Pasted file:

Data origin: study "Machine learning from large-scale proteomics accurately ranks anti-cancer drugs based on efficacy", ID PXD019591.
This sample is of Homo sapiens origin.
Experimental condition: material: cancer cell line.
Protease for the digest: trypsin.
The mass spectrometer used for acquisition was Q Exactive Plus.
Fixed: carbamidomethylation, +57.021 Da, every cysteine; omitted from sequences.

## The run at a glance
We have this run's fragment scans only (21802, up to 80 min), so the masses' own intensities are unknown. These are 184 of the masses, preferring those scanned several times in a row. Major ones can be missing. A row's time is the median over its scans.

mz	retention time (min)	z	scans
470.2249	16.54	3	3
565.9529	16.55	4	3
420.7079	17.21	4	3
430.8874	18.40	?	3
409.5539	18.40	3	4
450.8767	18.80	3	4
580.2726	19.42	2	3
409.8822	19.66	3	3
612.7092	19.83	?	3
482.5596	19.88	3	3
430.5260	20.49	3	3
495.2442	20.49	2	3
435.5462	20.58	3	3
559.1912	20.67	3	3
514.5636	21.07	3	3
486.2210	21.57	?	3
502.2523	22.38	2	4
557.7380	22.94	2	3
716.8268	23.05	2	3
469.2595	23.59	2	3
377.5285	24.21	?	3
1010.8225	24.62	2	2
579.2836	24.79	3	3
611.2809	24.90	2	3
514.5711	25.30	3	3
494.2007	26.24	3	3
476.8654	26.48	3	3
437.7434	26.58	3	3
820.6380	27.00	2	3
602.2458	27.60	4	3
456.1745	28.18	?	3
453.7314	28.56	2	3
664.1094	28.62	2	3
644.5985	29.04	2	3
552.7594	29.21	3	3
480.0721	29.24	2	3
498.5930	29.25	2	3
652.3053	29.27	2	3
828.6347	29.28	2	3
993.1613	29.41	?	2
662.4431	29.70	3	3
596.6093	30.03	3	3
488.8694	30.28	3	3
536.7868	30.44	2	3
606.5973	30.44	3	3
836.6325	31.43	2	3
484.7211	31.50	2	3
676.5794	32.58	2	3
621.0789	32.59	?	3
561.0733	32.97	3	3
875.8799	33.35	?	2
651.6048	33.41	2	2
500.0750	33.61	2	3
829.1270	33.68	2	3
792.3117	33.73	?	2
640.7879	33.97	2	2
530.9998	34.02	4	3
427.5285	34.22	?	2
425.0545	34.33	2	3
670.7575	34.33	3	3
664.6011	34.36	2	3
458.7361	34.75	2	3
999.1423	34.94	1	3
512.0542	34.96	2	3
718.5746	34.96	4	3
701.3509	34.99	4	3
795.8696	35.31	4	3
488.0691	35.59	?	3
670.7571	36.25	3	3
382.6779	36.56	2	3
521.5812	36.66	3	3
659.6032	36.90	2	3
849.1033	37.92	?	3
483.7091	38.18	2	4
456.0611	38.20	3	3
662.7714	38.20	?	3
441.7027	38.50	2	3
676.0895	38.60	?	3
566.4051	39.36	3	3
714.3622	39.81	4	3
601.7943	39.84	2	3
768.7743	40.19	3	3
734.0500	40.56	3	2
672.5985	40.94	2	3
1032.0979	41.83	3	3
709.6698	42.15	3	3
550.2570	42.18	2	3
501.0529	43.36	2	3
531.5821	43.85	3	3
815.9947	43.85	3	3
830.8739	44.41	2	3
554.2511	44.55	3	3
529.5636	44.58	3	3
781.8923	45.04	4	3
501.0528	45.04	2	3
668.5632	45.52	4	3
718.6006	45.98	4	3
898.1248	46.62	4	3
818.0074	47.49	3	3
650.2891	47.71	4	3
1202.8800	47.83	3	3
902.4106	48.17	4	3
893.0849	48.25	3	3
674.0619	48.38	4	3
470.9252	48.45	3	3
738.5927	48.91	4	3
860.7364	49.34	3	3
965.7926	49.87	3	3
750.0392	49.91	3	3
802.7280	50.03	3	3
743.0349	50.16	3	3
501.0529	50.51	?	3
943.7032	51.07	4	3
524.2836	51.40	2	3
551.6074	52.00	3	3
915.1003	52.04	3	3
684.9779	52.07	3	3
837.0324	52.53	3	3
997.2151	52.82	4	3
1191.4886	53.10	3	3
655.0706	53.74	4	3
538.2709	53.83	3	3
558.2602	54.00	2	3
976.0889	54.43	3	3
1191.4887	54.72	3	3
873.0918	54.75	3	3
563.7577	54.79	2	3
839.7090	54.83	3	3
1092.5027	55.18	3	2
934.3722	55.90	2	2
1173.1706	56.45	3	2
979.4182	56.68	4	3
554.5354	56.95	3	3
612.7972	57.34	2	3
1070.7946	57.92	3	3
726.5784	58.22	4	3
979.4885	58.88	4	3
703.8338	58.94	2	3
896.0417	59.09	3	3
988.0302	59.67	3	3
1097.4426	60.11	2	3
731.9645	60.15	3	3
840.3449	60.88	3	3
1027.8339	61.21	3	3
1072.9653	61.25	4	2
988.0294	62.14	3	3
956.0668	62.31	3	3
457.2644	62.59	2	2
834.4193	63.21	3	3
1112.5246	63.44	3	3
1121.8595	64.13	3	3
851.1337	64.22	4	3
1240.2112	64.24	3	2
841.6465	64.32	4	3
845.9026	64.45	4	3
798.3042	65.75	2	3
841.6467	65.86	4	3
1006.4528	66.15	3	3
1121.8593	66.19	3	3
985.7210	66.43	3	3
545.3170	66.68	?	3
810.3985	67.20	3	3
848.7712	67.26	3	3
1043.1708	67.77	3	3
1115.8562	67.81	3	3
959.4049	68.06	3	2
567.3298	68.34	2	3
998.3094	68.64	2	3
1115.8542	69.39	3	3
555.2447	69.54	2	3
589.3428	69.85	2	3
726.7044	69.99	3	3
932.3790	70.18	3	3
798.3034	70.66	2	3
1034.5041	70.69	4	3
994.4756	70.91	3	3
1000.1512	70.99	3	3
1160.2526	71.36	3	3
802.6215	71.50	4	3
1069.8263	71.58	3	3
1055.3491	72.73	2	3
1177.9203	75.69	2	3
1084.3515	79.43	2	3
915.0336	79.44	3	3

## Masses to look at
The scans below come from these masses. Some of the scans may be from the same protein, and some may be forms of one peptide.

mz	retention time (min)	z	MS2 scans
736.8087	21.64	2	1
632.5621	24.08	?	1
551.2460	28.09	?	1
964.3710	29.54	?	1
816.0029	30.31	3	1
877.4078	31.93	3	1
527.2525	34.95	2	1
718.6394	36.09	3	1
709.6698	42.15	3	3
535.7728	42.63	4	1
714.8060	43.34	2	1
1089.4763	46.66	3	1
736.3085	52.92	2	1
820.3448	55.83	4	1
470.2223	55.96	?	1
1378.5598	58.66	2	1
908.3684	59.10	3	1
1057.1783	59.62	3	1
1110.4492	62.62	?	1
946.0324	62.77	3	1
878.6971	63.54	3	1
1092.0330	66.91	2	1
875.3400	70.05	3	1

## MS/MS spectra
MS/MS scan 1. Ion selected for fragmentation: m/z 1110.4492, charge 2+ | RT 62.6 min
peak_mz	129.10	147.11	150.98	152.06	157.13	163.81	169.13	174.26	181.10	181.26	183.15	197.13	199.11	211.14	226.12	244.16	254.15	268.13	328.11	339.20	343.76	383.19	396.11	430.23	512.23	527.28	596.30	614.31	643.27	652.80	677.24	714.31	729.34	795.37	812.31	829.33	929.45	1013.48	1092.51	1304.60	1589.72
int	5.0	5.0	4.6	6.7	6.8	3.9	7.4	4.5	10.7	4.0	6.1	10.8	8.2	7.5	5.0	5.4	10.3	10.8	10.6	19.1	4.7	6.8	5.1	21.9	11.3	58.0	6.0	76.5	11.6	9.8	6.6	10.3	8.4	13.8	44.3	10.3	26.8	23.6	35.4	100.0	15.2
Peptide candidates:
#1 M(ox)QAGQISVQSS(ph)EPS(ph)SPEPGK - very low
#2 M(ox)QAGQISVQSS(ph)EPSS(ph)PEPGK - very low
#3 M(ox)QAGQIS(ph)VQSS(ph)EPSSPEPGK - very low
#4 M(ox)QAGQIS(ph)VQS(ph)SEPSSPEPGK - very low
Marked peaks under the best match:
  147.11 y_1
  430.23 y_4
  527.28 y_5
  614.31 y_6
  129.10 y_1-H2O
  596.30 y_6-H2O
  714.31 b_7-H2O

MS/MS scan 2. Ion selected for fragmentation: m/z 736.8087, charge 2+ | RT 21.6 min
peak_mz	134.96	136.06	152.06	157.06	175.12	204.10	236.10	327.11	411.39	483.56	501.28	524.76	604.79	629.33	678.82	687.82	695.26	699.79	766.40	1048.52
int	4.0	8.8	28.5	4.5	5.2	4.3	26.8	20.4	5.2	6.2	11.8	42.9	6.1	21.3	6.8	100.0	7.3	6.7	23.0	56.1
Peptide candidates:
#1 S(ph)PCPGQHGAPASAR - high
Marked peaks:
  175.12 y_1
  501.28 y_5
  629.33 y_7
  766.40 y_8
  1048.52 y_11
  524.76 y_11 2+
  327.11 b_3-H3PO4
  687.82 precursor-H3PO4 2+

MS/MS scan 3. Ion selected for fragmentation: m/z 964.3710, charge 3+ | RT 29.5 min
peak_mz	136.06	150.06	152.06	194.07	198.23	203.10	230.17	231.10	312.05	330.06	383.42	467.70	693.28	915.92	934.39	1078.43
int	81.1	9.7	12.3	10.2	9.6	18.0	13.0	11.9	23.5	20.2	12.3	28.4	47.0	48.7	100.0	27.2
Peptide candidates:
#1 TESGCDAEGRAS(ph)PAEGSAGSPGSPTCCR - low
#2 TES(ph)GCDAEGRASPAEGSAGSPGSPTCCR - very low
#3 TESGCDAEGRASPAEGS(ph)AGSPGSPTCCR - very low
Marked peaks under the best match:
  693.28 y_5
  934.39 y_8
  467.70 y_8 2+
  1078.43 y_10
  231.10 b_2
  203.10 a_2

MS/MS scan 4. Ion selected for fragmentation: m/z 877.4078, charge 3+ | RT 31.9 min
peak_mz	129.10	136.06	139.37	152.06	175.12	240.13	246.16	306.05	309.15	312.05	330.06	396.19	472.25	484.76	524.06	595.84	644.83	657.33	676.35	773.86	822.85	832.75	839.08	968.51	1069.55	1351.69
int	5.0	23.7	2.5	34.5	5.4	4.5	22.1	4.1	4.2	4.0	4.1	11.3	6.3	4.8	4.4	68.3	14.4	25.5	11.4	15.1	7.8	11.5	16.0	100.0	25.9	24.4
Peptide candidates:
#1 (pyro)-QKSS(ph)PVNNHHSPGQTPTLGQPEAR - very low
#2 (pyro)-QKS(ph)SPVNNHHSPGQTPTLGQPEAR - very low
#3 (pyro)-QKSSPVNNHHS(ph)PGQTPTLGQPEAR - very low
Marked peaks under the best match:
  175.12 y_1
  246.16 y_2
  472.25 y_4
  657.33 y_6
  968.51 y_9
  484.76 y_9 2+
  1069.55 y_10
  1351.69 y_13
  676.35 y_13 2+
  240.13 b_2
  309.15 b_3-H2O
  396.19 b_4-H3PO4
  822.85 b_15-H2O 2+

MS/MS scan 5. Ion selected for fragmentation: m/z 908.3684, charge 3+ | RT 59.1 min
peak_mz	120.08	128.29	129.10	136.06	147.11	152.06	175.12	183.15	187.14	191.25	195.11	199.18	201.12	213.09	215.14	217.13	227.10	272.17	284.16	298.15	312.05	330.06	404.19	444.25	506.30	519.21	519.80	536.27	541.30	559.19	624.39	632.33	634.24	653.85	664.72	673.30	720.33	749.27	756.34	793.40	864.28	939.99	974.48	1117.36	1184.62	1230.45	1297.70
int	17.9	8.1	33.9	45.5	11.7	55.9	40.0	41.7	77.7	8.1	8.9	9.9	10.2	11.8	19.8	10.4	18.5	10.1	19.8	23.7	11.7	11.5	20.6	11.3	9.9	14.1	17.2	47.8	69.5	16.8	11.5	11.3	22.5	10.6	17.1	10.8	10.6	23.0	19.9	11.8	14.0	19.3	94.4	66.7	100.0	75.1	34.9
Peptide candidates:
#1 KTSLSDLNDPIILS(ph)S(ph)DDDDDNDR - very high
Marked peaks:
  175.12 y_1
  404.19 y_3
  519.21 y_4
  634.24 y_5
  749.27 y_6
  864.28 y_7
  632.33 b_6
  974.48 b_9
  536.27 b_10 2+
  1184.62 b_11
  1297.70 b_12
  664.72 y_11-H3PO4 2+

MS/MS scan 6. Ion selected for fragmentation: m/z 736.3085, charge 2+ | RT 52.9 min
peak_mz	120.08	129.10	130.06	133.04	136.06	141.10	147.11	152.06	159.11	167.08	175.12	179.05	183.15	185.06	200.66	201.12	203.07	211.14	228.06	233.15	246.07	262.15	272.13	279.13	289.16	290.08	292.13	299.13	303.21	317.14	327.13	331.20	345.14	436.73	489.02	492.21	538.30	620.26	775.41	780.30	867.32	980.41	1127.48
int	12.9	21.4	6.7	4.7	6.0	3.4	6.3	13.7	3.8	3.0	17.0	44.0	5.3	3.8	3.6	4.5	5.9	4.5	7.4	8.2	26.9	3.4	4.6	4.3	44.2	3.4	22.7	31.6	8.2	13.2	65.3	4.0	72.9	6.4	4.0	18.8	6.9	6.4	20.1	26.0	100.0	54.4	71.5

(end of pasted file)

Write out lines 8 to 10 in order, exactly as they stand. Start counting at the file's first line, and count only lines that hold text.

We have this run's fragment scans only (21802, up to 80 min), so the masses' own intensities are unknown. These are 184 of the masses, preferring those scanned several times in a row. Major ones can be missing. A row's time is the median over its scans.

mz	retention time (min)	z	scans
470.2249	16.54	3	3